In a recent interview with the Nation, Caleb (last name withheld) described his decision to forego professional care as a practical one; he doesn’t feel he should have to spend thousands of dollars to have his teeth worked on. But Caleb has paid the price: using a pair of hog-ring pliers, he once crushed a tooth he was attempting to remove, leaving a jagged, painful stump jutting from his jaw. This he resolved with the help of a hammer and chisel.

About a third of Americans struggle to pay for basic dental care. Unfortunately, our system treats the teeth as if they exist separately from the rest of the body (though an infection that begins in the mouth can, and often does, spread quickly through the bloodstream). You can’t go to the emergency room to get your teeth fixed, so dental problems among the poor are typically neglected until they become intolerable. Desperation sets in, and out come the pliers.

If this sounds like a bad idea, it is–very bad. Each year, countless people suffer irreparable damage to their teeth because they take their dental care into their own hands. We can’t be emphatic enough about this: dental work is not the realm of amateurs. Outside of regular brushing and flossing, dental issues should be handled by a trained and licensed professional. The consequences can be sobering: In a case that received a great deal of publicity, a 12-year-old Maryland boy named Deamonte Driver actually died from an infected tooth – a tooth that would have cost $80 to pull.

Likewise, teeth whitening is a procedure that should generally be left to your dentist. Recently, there have been numerous reports of a whitening product being sold online that contains 4 percent hydrogen peroxide, far above the 0.1 percent limit allowed in over-the-counter products. Called Beautiful Cold Light Teeth Whitening Kit, the product, though illegal, is still available on some e-commerce platforms. Concentrations of hydrogen peroxide this high are likely to cause corrosion of the teeth and other ill effects, and should be carefully avoided.

Of course, there are those citizens who can’t get the care they need because of the cost. This is a persistent and difficult problem, but fortunately there are some solutions on the horizon.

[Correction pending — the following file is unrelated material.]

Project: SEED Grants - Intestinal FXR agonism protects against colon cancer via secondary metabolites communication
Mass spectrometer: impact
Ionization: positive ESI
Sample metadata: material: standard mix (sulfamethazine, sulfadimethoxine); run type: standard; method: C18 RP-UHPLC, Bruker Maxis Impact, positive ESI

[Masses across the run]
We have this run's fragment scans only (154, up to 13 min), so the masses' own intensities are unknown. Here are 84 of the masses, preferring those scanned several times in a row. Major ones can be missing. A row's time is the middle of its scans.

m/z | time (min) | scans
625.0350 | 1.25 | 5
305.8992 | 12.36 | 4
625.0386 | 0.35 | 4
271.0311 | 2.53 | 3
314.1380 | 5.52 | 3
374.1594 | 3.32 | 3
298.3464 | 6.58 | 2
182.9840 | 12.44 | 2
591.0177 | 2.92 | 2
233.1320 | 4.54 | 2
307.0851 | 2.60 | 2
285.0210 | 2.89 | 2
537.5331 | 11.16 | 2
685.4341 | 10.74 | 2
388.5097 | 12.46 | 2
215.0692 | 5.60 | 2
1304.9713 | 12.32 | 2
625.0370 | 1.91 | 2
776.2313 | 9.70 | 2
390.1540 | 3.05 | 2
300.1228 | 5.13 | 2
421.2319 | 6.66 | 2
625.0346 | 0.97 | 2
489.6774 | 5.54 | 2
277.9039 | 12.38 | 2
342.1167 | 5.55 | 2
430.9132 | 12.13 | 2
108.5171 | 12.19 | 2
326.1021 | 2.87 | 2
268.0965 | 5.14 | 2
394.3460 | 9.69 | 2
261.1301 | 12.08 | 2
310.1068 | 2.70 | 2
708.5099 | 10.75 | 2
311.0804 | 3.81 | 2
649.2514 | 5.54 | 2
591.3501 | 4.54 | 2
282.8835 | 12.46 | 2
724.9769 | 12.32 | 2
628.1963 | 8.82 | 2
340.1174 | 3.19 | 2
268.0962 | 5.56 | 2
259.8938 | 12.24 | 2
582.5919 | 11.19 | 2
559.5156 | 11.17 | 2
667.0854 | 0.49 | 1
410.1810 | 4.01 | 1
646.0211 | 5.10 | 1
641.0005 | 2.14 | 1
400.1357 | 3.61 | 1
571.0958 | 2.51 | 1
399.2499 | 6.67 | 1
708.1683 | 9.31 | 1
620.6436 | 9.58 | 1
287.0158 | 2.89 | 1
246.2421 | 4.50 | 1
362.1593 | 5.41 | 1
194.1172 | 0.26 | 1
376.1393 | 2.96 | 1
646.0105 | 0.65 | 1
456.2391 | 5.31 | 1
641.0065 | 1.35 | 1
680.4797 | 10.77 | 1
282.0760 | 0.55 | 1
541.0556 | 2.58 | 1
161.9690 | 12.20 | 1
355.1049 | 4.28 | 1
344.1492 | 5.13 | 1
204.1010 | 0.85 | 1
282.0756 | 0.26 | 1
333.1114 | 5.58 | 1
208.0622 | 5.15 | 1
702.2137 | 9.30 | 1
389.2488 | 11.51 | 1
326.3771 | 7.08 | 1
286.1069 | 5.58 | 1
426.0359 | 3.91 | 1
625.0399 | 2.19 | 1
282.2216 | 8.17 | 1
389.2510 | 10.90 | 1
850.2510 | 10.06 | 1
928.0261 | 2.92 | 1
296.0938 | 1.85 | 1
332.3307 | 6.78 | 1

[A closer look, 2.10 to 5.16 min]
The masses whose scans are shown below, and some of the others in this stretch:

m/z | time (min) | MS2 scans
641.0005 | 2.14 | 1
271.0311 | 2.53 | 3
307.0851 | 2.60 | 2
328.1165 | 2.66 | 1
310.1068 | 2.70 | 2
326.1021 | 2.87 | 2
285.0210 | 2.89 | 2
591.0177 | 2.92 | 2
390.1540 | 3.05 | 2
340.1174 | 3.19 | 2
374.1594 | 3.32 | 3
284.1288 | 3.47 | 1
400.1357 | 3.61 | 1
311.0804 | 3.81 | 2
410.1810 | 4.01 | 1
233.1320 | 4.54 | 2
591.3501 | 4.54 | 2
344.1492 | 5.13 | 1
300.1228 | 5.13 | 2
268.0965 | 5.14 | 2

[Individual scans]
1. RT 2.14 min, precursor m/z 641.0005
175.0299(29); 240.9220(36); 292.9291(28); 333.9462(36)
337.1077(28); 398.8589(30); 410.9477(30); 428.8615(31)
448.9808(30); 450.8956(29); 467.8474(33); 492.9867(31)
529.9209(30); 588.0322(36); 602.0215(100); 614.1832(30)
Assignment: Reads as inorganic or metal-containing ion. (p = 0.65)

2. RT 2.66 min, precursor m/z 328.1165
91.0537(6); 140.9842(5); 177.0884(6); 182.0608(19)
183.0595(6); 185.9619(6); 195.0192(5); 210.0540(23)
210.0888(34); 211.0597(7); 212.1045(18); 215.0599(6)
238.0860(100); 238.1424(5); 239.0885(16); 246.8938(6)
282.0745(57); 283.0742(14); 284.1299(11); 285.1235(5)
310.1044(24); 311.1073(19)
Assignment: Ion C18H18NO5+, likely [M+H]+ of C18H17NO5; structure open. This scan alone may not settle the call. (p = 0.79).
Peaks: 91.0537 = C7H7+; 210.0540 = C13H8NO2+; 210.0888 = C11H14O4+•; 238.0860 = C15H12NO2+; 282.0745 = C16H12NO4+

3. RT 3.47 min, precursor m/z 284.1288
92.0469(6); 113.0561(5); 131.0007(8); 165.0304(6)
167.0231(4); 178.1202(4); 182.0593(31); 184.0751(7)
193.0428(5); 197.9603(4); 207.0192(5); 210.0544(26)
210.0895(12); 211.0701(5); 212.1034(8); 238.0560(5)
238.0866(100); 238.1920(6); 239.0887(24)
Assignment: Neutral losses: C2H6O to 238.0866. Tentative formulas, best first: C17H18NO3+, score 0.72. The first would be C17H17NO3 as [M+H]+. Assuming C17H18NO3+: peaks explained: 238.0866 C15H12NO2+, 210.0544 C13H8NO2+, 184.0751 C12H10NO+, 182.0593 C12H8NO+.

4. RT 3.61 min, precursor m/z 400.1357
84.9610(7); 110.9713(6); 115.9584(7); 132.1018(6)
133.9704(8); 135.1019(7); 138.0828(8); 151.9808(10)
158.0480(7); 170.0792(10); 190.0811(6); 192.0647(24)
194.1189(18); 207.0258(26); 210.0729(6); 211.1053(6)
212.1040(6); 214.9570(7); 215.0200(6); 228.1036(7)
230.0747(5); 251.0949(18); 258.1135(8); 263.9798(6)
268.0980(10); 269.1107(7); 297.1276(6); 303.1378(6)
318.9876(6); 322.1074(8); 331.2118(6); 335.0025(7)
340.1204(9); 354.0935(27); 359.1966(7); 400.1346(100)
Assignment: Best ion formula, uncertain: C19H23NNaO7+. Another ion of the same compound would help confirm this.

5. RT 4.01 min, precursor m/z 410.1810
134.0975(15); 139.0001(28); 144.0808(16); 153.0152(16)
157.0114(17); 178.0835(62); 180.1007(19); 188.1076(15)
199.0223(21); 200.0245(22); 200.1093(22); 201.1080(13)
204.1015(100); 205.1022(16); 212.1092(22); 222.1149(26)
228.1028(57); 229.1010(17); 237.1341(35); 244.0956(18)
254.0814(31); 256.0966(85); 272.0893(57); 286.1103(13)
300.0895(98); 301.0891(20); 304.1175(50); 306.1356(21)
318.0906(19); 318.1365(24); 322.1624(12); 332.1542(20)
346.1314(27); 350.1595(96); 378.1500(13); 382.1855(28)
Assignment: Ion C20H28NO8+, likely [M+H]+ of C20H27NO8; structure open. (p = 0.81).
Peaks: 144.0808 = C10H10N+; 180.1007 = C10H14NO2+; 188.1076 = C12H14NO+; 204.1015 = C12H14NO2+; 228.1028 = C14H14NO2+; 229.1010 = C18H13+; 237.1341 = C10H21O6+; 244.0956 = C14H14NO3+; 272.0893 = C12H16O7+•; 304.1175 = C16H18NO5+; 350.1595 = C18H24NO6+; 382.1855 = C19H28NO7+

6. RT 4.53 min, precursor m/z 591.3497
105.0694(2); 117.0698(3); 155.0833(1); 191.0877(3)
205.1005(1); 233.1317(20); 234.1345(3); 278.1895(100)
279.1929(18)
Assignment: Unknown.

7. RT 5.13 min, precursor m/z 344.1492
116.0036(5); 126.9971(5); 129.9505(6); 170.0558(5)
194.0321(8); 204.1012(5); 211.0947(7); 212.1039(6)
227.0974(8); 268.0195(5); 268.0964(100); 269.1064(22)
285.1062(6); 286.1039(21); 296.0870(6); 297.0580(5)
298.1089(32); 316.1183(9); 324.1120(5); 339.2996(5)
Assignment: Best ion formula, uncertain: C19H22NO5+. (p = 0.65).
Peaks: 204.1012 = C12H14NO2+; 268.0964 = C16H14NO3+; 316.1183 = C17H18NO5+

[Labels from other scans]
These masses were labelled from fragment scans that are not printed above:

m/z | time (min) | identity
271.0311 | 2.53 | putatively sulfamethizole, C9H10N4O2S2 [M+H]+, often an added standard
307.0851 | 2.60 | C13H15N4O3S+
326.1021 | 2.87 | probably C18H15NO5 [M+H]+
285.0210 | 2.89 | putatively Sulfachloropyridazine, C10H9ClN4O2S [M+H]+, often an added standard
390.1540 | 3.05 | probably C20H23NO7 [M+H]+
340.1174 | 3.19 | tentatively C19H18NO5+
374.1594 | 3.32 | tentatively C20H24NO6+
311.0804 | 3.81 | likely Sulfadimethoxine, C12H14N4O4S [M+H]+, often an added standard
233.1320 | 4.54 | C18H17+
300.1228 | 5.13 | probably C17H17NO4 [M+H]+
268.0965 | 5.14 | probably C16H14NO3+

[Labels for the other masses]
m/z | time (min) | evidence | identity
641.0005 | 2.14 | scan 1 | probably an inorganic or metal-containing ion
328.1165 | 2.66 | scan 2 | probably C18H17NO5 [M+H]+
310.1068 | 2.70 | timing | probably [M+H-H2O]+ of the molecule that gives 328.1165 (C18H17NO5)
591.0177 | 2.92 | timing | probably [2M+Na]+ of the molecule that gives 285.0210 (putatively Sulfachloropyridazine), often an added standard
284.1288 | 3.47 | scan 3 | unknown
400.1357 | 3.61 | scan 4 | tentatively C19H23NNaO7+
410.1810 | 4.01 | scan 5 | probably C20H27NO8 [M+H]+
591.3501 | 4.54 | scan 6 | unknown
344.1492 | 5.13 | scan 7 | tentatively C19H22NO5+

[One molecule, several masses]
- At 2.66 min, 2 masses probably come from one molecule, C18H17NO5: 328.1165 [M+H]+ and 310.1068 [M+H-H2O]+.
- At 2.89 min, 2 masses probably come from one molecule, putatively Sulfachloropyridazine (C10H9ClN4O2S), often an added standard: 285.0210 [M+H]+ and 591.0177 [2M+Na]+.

Just one example: the nonprofit organization Remote Area Medical (RAM), headed by Stan Brock, runs weekend clinics in medically underserved areas from Texas and California to Florida and New York. Supported by doctors and dentists that volunteer their time, RAM provides basic medical, dental, and vision care—even veterinary services. They do this free of charge, and the response has been overwhelming. They treated over 30,000 people in 2016, and the numbers are only growing. To find out more, visit http://ramusa.org/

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The Solution For Healthy Teeth? It May Be Inside A Wine Grape

When it comes to dietary supplements, there are a handful that have become associated with preventive dental health. Calcium, Vitamin D, Omega 3s, CoQ10: today, all of these are championed by nutritionists as natural ways to safeguard your teeth and gums.

Now, according to experts at the University of Illinois Chicago College of Dentistry, we have another ally in the war against tooth decay, and it isn’t what you might expect. Turns out, the source is wine grapes–or more specifically, the extract from the seeds of red wine grapes.

According to Ana Bedran-Russo, the extract (a byproduct of the winemaking industry) helps to increase the strength of dentin, the tissue which lies just beneath the tooth’s external enamel. The Associate Professor of Restorative Dentistry at UIC, Bedran-Russo is the lead author of a brand new study on the topic.

The implications of the study are highly promising. By improving the health of dentin, grape seed extract has been shown to increase the longevity of composite resin fillings, which typically last only five to seven years. “We want to reinforce the interface, which will make the resin bond better to the dentin,” the professor explains.

Antioxidants And Gum Disease

Similarly, in 2008 French researchers found that grape seed extracts also contain powerful antioxidants which help fight the bacteria responsible for gum disease, including two types of bacteria that lie at the root of periodontal problems: Porphyromonas gingivalis and Fusobacterium nucleatum.

Gum disease is pernicious, and the primary cause of tooth loss among adults, so these findings are a welcome addition to our arsenal in this fight. Once again nutrition and prevention emerge as prime factors in oral health, reminding us that good habits always lead to positive results.

Remember to schedule your next checkup or cleaning soon, and we look forward to seeing you in our Moraga dental offices!